The term *pekū shows further specialisation proper of a sheepgoat herding economy, probably attributable to this stage; cf. for Indo-Iranian OInd. páśu, Iranian *páĉu (although the reference to cattle is not lost in the ancient meaning, and is inherited in Uralic borrowings, see §3.5.3. Contacts with Indo-Iranian), as well as Arm. asr ‘wool, fleece’, and possibly Alb. pile (Benveniste 1969). Gk. próbaton < *pro-gw-t- lit. ‘forward-going’, hence ‘moveable property, livestock, sheep’ must also be included here. The trifunctional sacrifices of animals include goat, sheep, and cattle, pointing to their hierarchy in economic weight; so e.g. in the Old Indic Sautrāmaṇī, or in the sacrifices of ram to Poseidon found in the Odyssey. Northern Indo-European

A Northern Indo-European group, ancestor of Pre-North-West Indo-European and Pre-Tocharian, includes the following common isoglosses, distinct from the Graeco-Aryan group (Adrados 1998):

·       Similar evolution of laryngeals in certain environments (see §II.2. Laryngeal evolution).

·       Maintenance of the archaic semithematic inflection.

·       Verbal ending -r as impersonal and middle-passive endings.

·       Specific genitive singular isoglosses in *-ō, maybe *-ī (although more likely from different, late developments).

·       Innovative fusion of ancient preterites in a perfect system.

Tocharian is connected more strongly with North-West Indo-European than with any other group through a set of lexical isoglosses, that also often connects it to European dialects. Examples include:

·       PT *arë ‘plough’, cf. Lat. arāre, OIr. airim, Goth. arjan, Lith. ariù, OCS orjǫ, Gk. aróō, Arm. arawr.

·       Toch. A āk, Toch. B āke, ‘end, tip’ < LPIE *hakos < *χekos- ‘sharpness’ > ‘shaff’. Compare with Lat. acus, -eris ‘husks of grain or beans; chaff’, Goth. ahs, OHG ehir ‘ear of corn’, Gk. akostḗ ‘barley’, tanuḗkēs ‘with thin edge’. Interesting is that Tocharian shows the ancient abstract meaning of ‘sharpness’, in contrast to the meaning evolution as ‘barley’ found in younger western languages.

·       PT *entu < LPIE *honV-tō(d) ‘then’ as Gk. Att. enteûthen, Ion. entheûten (from *enthe + u + -then), cf. Gmc. *anda/*unda ‘and’ (Eng. and, German und) from *hondha/hdha. Maybe here also Lusitanian indi ‘and’ (Blažek 2006), although probably from *indi (cf. Lat. inde) and Messapic anda ‘and’, with a locative particle similar to Gk. éntha (Adams 2013) pointing to a similar meaning evolution in Northern IE, although possibly parallel developments Tocharian–NWIE.

·       Toch. B kālśke, kālśke ‘youth, young brahmin’, cf. Gmc. xaleϑxaluϑ ‘man, hero’, OIr. caur, gen. curad ‘warrior, hero’. Probably from a non-IE source, pointing to an original *kalut/karut (Kroonen 2013).

·       Toch. AB krośe ‘bee’, cf. Lat. crābrō ‘hornet’ together with OHG hurnū̆z, hornaz ‘hornet’, Lith šìrše, Russ. šeršen’ ‘hornet’.

·       Toch. B laks ‘fish’, cf. Gmc. laxsa ‘salmon’, Lith. lašišà ‘salmon’, Ltv. lasis, OPru. *lasasso, Russ. losós’, lósos’.

·       Toch. A mañ B meñe ‘moon, month’ cf. Lat. mēnsis, Umbr. menzne, OIr. , gen. mís, Goth. mēna, Lith. mė́nuo, Gk. meís, Arm. amis, Alb. múaj.

·       Toch. AB oko n. ‘fruit, effect’, cf. Lith. úoga, OCS. agoda, Russ. jágoda ‘berry’, and derived NWIE *ag-r-o- ‘tree fruit’ (see § Root variant or parallel root).

·       Toch. A. śuk, tskāt, a root verb *deuk-e- ‘pull’, with a clear NWIE distribution (see § Remade Late PIE stems), although potential cognates are found in Albanian and Greek, too.

·       Toch. AB tek- ‘touch’, cf. OLat. tagō ‘I touch’, OIr. tais, OE ðaccian ‘touch lightly’, and also Gk. tetagṓn ‘having caught, grasped’.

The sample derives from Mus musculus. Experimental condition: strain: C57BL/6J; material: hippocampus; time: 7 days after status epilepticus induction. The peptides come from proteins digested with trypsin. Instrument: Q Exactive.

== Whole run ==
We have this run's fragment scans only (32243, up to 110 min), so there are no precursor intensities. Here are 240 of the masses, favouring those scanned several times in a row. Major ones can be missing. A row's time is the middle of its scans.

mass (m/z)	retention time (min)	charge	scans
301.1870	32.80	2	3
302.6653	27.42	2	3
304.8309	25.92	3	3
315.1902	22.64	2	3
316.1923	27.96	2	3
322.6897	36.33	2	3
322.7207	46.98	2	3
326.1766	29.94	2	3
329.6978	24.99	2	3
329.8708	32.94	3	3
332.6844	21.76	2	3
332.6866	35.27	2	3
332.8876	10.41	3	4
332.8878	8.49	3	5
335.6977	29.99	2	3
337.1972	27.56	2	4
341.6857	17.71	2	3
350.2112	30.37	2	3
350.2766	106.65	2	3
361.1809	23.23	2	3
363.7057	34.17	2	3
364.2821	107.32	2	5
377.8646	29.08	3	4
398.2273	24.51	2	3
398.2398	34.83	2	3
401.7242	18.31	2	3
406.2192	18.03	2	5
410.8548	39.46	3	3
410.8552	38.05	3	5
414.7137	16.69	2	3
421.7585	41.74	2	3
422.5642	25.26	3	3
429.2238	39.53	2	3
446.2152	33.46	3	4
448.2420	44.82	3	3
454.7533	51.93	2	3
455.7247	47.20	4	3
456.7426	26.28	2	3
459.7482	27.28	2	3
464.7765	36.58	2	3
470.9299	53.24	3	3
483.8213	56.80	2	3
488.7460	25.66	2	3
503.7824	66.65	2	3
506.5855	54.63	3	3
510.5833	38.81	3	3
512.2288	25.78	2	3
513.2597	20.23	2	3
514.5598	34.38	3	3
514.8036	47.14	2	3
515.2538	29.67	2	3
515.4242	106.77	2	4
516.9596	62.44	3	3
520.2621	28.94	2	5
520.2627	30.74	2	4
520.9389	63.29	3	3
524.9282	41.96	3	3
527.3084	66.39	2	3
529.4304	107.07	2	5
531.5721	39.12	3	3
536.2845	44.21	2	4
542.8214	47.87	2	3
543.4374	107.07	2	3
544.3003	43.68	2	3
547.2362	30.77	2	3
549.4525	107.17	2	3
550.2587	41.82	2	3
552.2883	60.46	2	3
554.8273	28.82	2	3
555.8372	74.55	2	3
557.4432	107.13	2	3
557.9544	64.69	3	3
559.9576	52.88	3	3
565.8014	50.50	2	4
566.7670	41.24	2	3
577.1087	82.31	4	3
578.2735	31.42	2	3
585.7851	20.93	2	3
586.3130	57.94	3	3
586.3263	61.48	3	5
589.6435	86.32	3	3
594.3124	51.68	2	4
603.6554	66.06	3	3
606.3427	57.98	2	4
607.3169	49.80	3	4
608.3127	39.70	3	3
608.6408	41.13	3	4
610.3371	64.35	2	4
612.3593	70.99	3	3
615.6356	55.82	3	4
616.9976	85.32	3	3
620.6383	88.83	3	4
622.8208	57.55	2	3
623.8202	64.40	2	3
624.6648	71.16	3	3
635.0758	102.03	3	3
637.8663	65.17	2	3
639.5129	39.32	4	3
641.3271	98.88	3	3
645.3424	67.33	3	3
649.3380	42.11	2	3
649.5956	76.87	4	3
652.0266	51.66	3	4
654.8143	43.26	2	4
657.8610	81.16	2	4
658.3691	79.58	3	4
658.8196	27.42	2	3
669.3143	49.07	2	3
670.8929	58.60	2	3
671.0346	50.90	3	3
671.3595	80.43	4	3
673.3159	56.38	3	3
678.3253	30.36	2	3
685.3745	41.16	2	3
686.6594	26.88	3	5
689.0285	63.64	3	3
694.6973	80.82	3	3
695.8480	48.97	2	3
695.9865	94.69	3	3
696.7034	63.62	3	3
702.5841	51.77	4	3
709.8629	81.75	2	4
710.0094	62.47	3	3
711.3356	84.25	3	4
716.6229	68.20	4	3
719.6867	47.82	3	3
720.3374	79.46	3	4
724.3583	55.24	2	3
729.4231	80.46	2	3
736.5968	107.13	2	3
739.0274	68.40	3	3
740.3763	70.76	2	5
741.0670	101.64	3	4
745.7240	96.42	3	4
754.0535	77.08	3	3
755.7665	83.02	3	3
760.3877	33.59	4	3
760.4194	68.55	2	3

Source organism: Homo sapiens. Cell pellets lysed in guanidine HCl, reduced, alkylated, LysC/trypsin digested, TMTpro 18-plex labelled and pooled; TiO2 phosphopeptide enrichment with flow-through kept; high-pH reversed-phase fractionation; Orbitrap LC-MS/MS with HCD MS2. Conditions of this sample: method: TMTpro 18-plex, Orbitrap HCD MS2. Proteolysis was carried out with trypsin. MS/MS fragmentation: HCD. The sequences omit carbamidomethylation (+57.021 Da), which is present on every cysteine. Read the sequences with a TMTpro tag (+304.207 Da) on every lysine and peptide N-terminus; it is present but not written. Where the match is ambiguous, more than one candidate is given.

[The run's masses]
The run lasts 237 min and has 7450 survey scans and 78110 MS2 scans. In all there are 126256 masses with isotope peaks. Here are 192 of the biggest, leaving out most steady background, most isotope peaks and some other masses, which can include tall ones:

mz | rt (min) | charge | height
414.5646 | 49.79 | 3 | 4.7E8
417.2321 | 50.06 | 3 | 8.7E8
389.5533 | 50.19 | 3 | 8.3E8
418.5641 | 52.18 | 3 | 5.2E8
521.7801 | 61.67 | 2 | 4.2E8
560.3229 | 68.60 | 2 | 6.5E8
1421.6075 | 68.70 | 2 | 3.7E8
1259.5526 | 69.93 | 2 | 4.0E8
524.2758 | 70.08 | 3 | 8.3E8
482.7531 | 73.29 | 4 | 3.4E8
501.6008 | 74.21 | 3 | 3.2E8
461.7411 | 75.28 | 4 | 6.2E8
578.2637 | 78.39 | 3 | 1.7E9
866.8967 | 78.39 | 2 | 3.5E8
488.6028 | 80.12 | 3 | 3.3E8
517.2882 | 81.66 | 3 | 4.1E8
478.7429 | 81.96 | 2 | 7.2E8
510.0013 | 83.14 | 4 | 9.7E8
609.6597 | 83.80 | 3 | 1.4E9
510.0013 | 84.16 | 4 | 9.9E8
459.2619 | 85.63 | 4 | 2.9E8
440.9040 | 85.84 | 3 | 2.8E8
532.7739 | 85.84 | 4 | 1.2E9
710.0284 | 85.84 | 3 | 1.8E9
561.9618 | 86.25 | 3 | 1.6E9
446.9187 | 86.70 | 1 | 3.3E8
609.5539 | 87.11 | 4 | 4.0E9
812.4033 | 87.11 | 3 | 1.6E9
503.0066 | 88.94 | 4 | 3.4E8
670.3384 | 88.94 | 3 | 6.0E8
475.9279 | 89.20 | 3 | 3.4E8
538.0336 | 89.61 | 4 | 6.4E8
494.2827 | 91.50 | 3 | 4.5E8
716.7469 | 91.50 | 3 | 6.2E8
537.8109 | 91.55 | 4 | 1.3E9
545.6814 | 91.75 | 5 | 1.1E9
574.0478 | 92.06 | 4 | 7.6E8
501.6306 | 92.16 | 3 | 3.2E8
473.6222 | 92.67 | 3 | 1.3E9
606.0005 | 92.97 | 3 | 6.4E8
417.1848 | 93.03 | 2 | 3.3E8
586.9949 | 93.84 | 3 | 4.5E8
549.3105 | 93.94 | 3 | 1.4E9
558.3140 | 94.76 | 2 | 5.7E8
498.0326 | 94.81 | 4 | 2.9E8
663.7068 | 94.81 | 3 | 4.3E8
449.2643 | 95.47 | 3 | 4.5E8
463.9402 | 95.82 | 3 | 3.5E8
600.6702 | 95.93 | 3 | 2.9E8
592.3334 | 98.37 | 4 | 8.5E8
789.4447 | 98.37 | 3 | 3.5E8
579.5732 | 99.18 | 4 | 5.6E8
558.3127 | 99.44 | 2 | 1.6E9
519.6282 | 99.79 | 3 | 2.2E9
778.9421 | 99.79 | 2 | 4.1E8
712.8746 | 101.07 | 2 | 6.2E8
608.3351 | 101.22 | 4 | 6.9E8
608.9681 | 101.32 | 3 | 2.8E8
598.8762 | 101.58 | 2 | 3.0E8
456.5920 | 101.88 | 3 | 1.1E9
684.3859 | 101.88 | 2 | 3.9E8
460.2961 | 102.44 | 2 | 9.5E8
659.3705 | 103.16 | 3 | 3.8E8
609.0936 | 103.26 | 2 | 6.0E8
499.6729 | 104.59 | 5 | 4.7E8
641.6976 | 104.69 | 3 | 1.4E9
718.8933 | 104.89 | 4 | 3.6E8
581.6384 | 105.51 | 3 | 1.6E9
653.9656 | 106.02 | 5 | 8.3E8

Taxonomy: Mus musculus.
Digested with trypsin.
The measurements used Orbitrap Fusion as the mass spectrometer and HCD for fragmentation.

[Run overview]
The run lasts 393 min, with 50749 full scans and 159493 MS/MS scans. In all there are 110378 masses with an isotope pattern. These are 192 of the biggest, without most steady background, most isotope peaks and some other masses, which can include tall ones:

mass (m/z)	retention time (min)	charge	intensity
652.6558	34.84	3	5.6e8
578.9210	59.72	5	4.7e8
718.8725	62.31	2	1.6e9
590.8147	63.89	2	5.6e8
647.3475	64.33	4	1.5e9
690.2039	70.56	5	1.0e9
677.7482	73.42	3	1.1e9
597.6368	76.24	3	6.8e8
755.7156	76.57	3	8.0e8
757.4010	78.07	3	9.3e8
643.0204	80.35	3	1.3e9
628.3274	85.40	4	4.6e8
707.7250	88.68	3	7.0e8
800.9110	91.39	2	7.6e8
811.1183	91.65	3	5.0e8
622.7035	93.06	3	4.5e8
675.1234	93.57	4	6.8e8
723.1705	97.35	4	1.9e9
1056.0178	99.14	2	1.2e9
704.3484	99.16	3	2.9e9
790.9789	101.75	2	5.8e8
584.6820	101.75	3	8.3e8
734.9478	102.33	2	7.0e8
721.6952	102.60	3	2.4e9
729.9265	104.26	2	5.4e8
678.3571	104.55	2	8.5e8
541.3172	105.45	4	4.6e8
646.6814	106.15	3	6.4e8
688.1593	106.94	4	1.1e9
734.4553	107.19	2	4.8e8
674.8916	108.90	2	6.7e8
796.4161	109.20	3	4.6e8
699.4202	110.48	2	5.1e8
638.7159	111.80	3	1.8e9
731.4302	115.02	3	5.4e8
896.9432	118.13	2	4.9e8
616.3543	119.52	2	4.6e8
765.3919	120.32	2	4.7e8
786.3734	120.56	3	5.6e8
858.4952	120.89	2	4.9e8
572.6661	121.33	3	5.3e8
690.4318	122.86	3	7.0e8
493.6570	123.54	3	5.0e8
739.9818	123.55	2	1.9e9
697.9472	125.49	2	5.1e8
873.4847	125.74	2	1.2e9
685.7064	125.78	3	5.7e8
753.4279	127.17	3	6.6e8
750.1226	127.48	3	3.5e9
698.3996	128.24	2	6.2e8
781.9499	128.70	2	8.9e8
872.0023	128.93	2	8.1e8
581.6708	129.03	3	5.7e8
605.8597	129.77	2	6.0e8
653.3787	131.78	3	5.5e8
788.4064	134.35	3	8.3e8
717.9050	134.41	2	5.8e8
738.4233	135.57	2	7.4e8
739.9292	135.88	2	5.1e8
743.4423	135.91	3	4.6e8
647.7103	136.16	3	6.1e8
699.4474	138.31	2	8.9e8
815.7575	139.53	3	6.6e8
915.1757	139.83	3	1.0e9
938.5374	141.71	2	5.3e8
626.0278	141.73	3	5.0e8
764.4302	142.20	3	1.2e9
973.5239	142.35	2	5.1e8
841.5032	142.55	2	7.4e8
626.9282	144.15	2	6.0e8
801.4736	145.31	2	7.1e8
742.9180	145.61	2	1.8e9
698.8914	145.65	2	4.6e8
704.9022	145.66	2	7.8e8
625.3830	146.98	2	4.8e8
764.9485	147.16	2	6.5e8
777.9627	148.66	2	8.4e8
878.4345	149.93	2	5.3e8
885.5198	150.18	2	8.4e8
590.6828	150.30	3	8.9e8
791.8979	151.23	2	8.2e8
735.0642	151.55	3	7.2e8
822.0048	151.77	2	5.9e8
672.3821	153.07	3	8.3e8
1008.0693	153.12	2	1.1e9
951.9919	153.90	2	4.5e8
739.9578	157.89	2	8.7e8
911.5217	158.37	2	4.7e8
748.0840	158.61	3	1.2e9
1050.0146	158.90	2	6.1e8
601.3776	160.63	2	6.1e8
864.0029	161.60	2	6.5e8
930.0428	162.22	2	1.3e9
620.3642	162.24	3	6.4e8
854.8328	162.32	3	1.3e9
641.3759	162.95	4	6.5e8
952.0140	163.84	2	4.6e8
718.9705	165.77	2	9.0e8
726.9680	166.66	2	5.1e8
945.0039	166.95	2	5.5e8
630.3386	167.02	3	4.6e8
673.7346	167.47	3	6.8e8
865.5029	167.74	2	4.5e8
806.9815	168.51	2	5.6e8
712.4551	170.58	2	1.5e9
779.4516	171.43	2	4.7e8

·       Toch. A tuk, Toch. B tak ‘love’ < PT *tənk < *tg(h)-u- (Kümmel 2016). For West Indo-European *tong(h)-éie-, cf. Gmc. *ϑankan-, Lat. tongēre.

·       Toch. B alo, Toch. A äl, obl. lānt- ‘king’ < *al-, cf. OIr. fal-n- ‘rule, reign’, flaith ‘prince’, W gwlad, Bret. gloat ‘country’, Lat. ualeō ‘I am strong’, Osc. ualaemom ‘best’. Also belonging to this isogloss *al-dh- ‘rule’, cf. Goth. waldan ‘govern’, Lith. véldu ‘I rule, own’ OCS vladǫ ‘I rule, own’.

·       Toch. A äs, B asa ‘gold’, cf. Lat. aurum, Lith. áusas, OPru. ausis.

2.2.4. Contacts of Late Indo-European with Uralic

Candidates for borrowings of this period include:

·       PU *kala ‘fish’, maybe ‘catfish’ ~ LPIE *(s)kwal-o- ‘large fish’ (cf. Av. kara-, Lat. squalus, Gmc. *xwal-a-,  Bal. *kal-a-). The rejection of Gk. áspalos as part of this group (Beekes 2010) and the vocalism questions the ‘originality’ of the version in *s- and its internal derivation by Kroonen (2013) from *kwelh- ‘turn’ < PIU *kulχ- ‘turn, move around’ (Hyllested 2009), cf. PU *kulke- ‘walk around’, PYuk. *kile ‘wade’), narrowing this word to a northern influence. If accepted, it would be interesting because of the adopted *kw, from a consonantal (i.e. Samoyedic q/k) perspective (Bjørn 2017).

·       PFU śala (cf. Finn. salava, salaja ‘salix fragilis l. caprea’, Mordv. śelej, śeleŋ, Moksha śäli, Mari sol, solo, Hung. szil) ~ NWIE / Balkan *sal-ik- ‘willow’ (see § Substratum common to NWIE and Palaeo-Balkan). Yukaghir Kolyma šāl, Tundra sāl ‘tree’ (Blažek 2018), may point to a shared Indo-Uralic root rather than a loanword, although original vocalism is unclear.

·       PF *erča ‘body covering, clothing’ (cf. Finn verha, verho, Est. võru, varu, vahru, Mord. oršta-, orča- (E), šča-, uršta-) ~ LPIE *ers- ‘top, upper’, which can more likely be related to an Indo-Uralic stage, would imply—if a loanword—a borrowing from LPU.

·       Dubious is the origin of West IE *akwā ‘water’ found in Gmc. *wō- and Ita. akwā-, which may be a loan from a non-IE language (de Vaan 2008). It may be tempting to try to find it in PFU *śä- ‘flood water’ (~ pre-NWIE **ha-kwa-), or in PFU *ša-ra ‘flood, lake’ (~ pre-NWIE **ha-kwro-, cf. Gmc. *agra- ‘flood’). However, another, later, non-Uralic substrate language near the lower Danube seems more likely as a direct and late origin of the word. *akwā is traditionally claimed to be a variant from PIE *ap- ‘water’ (Kroonen 2013) or *hegʷʰ- ‘drink’, but they have survived in different regular cognates, cf. Ita. *āpā- ‘water’, *ēbrius ‘drunk’.